The Legion by Dan Abnett & Andy Lanning (graphic novel review).

April 1, 2018 | By | Reply More

Now for those who want to be confused, this version of the Legion Of Super-Heroes appears to be an advancement of the Mark Waid re-birth from 1994-2004, just in case you’re buying this one after the ‘Legionnaires’ book I reviewed a couple days ago. This version by writers Dan Abnett & Andy Lanning becomes much darker. The biggest surprise was seeing Projectra is now a giant snake with mechanical arms and I’m still not sure when that happened although looking it up, looks like I missed that ‘Zero Hour’ change.

Illusions to look humanoid is all very well, but how did anyone avoid falling over her tail? Granted, the original LSH had far too many humanoids way into the 1980s but this is the most drastic change. That and finally have a speeder like XS in the team, when before such an ability was part of the more powerful Legionnaires like Mon-el and Ultra Boy powers.

Mind you, there were some interesting additions. Thunder, a descendant of the Captain Marvel family makes sense, even if she comes from an even more distant future. Monstress, another super-human from Xanthu who have their own team called the Amazers, showing another planet could yield more than one person with super-powers when you include Kid Quantum (the sister of the original) and Star Boy.

It’s rather weird reading these books so close to each other, given that I haven’t read all the previous decade’s continuity yet but no doubt the other volumes of ‘Legionnaires’ will sort that out.

The main plot of this opening volume has the stargates that make travelling to other United Planets cut-off, with many Legionnaires off Earth and the Blight turned those who remained into mind-controlled zombies and effectively dead. As noted in the afterword by Michael McAvennie, things changed drastically with the Abnett/Lanning stories,

It won’t be a spoiler to say the Legion beats the Blight, but then a real problem of getting the stargate system back on line and the UP council, led by Apparition’s mother, deems them under-age, despite the age of adult is considered to be 14 on most worlds. This is something that has rarely been addressed in any of the LSH stories. Their constitution is membership have to start below the age of 18 but it also looks like this version stops at 21 although no information as to what happens after then.

As it is here, McCauley’s WorkForce is brought in and arrogantly get in over their heads. I love the fact that one of them as the original Dial H for Hero disc.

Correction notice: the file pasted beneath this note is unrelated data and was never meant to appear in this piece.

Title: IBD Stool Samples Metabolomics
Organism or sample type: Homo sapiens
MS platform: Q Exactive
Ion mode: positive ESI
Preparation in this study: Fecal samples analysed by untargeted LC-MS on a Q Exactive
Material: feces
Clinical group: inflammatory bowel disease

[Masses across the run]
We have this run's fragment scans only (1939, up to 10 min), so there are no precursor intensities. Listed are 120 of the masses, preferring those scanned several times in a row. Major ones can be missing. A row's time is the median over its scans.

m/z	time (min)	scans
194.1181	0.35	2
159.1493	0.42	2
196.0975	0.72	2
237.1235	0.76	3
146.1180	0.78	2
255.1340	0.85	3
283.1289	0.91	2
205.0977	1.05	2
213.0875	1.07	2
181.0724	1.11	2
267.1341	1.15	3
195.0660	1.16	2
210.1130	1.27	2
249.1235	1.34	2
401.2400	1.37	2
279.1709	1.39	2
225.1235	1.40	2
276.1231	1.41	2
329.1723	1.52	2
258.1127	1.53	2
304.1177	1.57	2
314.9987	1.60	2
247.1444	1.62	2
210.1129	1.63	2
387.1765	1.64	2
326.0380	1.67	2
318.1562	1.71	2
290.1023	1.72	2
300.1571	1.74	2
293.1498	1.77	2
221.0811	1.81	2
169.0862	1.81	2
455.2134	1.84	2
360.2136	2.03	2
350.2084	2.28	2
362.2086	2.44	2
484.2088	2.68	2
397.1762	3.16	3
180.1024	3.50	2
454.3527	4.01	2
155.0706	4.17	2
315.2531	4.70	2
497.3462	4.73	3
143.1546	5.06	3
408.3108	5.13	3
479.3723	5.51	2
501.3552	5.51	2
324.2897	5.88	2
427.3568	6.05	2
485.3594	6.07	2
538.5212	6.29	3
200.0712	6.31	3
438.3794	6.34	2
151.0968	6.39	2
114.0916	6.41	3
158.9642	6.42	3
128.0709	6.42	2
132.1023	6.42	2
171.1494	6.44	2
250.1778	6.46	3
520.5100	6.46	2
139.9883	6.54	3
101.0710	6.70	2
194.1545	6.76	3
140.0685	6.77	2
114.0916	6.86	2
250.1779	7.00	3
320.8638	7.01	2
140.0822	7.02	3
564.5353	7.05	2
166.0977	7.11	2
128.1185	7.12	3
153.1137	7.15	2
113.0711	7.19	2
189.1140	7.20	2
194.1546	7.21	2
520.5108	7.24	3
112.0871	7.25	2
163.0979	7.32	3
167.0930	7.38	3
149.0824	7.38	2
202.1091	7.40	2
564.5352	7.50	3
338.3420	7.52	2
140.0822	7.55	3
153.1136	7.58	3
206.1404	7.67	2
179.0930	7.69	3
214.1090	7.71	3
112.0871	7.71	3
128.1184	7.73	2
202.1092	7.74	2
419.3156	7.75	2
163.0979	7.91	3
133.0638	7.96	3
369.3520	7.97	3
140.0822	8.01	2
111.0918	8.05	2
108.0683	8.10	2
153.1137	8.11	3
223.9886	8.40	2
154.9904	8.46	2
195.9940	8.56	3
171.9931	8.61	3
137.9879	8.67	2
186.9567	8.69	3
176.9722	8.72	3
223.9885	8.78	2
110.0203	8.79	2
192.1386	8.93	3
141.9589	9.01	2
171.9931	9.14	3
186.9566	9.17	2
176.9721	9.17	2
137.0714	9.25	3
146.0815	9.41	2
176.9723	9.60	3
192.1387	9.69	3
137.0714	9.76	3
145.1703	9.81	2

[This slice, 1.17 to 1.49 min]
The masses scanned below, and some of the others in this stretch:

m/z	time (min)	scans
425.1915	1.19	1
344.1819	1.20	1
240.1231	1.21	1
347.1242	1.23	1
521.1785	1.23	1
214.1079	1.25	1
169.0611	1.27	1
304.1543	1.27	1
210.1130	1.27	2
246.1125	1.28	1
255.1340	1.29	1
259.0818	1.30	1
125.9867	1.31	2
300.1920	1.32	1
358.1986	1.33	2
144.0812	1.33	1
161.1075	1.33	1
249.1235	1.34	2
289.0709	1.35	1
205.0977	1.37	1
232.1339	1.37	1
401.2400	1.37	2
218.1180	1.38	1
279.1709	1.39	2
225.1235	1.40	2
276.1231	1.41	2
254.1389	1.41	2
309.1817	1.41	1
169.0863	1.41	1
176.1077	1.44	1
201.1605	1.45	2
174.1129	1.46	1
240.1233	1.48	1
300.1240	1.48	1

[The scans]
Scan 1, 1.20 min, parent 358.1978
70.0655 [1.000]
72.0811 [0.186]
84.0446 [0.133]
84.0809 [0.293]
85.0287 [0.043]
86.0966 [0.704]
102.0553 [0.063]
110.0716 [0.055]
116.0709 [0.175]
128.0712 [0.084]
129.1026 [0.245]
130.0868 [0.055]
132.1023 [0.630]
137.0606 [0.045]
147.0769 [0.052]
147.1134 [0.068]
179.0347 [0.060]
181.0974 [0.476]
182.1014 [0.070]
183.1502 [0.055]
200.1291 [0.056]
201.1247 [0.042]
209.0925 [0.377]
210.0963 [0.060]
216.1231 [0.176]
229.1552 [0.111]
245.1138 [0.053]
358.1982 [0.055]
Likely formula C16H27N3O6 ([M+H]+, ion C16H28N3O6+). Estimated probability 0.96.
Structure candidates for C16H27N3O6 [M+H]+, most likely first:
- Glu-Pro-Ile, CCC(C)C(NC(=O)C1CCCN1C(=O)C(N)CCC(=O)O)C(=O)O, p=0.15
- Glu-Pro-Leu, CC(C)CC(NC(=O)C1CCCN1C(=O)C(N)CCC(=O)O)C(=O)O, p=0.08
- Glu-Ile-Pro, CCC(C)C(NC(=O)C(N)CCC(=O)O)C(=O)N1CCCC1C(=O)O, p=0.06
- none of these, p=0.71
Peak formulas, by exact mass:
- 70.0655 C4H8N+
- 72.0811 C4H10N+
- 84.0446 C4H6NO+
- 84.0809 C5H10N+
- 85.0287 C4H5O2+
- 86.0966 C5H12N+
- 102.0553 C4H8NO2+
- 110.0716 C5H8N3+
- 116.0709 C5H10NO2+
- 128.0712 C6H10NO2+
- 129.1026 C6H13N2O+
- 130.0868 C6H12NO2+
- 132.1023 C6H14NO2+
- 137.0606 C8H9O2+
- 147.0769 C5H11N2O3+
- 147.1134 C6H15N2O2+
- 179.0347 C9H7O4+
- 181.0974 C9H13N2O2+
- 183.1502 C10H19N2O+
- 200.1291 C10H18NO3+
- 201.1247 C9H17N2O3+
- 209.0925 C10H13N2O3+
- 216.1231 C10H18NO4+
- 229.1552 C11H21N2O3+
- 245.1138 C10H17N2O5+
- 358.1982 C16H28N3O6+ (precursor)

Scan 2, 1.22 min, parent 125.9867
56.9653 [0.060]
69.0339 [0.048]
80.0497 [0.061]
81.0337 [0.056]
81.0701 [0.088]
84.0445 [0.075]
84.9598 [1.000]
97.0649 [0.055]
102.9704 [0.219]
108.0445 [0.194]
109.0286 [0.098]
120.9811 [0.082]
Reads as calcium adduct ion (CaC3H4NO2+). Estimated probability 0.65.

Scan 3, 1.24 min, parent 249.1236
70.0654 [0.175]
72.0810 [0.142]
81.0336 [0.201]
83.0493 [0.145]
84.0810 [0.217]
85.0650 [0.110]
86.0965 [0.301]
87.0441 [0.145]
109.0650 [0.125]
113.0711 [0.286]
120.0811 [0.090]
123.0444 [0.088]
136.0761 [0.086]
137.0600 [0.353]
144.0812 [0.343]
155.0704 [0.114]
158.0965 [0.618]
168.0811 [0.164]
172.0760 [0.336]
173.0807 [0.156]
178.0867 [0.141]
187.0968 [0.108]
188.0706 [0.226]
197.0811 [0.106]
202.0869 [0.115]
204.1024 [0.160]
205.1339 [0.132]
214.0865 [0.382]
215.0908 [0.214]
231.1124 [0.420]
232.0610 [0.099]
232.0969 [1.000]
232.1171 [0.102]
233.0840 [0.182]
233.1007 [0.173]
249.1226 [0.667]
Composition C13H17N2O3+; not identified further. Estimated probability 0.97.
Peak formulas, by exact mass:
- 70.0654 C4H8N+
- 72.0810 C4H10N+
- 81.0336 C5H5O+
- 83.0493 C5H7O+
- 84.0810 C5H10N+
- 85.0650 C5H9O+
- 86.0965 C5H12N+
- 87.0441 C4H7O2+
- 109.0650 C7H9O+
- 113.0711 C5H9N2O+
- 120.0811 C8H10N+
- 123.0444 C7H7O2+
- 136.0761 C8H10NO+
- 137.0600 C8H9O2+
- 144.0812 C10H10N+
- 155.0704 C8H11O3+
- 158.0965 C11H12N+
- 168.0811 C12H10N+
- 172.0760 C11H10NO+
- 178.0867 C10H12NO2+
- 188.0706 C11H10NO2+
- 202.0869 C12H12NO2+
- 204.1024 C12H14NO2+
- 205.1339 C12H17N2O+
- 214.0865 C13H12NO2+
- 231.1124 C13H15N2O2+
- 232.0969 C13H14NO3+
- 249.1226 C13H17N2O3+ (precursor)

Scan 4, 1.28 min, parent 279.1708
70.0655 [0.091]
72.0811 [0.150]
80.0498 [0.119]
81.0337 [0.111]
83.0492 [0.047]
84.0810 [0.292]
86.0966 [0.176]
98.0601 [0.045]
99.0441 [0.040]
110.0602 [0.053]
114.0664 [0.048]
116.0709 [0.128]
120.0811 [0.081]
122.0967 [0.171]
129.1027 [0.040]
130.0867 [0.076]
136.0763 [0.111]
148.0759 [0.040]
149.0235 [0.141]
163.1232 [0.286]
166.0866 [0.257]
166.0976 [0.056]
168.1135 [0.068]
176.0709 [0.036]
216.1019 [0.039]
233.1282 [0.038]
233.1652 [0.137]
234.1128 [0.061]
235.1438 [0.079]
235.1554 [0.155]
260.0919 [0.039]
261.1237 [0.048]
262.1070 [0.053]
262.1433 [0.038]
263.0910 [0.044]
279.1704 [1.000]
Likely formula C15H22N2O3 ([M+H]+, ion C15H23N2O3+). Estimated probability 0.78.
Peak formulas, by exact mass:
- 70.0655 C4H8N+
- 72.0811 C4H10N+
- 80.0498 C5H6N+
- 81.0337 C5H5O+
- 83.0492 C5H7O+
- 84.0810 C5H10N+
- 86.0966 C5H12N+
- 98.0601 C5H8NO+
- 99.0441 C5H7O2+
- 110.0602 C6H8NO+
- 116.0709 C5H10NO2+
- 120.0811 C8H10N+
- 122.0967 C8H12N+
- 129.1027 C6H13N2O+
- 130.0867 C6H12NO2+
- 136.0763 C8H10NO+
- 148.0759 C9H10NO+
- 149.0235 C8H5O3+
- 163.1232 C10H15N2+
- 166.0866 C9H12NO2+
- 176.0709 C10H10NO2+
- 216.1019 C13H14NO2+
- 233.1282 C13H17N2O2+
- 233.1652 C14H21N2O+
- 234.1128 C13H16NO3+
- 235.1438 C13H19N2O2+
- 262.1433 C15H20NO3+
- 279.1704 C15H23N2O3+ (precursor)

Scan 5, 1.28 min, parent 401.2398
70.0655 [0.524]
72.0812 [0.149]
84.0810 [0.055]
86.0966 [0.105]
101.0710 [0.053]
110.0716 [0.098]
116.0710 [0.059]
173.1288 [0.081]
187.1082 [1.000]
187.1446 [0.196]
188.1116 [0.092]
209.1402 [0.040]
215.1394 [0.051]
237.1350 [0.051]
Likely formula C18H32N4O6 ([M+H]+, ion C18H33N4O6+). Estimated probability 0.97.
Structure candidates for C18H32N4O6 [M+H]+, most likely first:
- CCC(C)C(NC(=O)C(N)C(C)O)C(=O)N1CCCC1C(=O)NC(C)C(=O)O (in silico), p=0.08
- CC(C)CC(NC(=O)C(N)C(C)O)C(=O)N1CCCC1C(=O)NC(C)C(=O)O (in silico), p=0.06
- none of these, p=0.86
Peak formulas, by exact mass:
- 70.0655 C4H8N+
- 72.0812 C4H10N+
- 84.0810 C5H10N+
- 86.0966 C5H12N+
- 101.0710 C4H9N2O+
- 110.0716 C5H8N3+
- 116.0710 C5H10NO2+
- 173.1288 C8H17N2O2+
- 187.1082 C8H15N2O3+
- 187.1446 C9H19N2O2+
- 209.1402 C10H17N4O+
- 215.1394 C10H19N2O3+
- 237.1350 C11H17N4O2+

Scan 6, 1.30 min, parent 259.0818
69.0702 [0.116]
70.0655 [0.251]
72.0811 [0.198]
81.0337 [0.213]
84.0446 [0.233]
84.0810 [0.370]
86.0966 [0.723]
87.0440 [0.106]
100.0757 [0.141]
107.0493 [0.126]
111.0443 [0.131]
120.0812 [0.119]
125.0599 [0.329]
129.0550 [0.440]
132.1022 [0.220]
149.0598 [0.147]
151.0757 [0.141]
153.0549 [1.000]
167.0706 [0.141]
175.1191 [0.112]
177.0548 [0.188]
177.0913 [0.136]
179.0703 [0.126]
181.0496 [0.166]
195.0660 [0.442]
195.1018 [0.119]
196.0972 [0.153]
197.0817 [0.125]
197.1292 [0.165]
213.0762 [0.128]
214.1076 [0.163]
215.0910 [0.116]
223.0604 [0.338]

This volume is quite eventful and although things move along at a drastic pace, the complexities of running the LSH against world governments shows a less than kind but realistic future. Then again, conflict is what makes stories work.

I have to confess that I wasn’t always enamoured by the art. Brainiac 5.1 looks like he has acne on his cheeks, even though it is supposed to represent electronic circuitry. Does he really want to remind everyone of the 20th century villain he was named after? At least he isn’t being portrayed as an unstable genius. I’ve got generally used to the costume changes although wish it was established what they carried in the big pouches on their belts.

It might look decorative but considering that they are often left in places where food and water isn’t abundant, it would at least have established that they weren’t going in unprepared. Also would Chameleon be wearing a costume when, as a shaper-shifter, it could effectively be just him.

As the original comicbooks came out between 1999-2000 in Legion Of Super-Heroes # 122-125 and Legion Of Super-Heroes Secret Files # 2 and Legionnaires # 78-81, there’s little that will change things. However, buying these new releases might encourage DC Comics to believe that there is still life in the Legion Of Super-Heroes to give it another resurrection.

GF Willmetts

March 2018

(pub: DC Comics. 224 page softcover graphic novel. Price: I got my copy for about £13.50 (UK). ISBN: 978-1-40127-636-2)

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Category: Comics, Superheroes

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About UncleGeoff

Geoff Willmetts has been editor at SFCrowsnest for some 21 plus years now, showing a versatility and knowledge in not only Science Fiction, but also the sciences and arts, all of which has been displayed here through editorials, reviews, articles and stories. With the latter, he has been running a short story series under the title of ‘Psi-Kicks’
If you want to contribute to SFCrowsnest, read the guidelines and show him what you can do. If it isn’t usable, he spends as much time telling you what the problems is as he would with material he accepts. This is largely how he got called an Uncle, as in Dutch Uncle. He’s not actually Dutch but hails from the west country in the UK.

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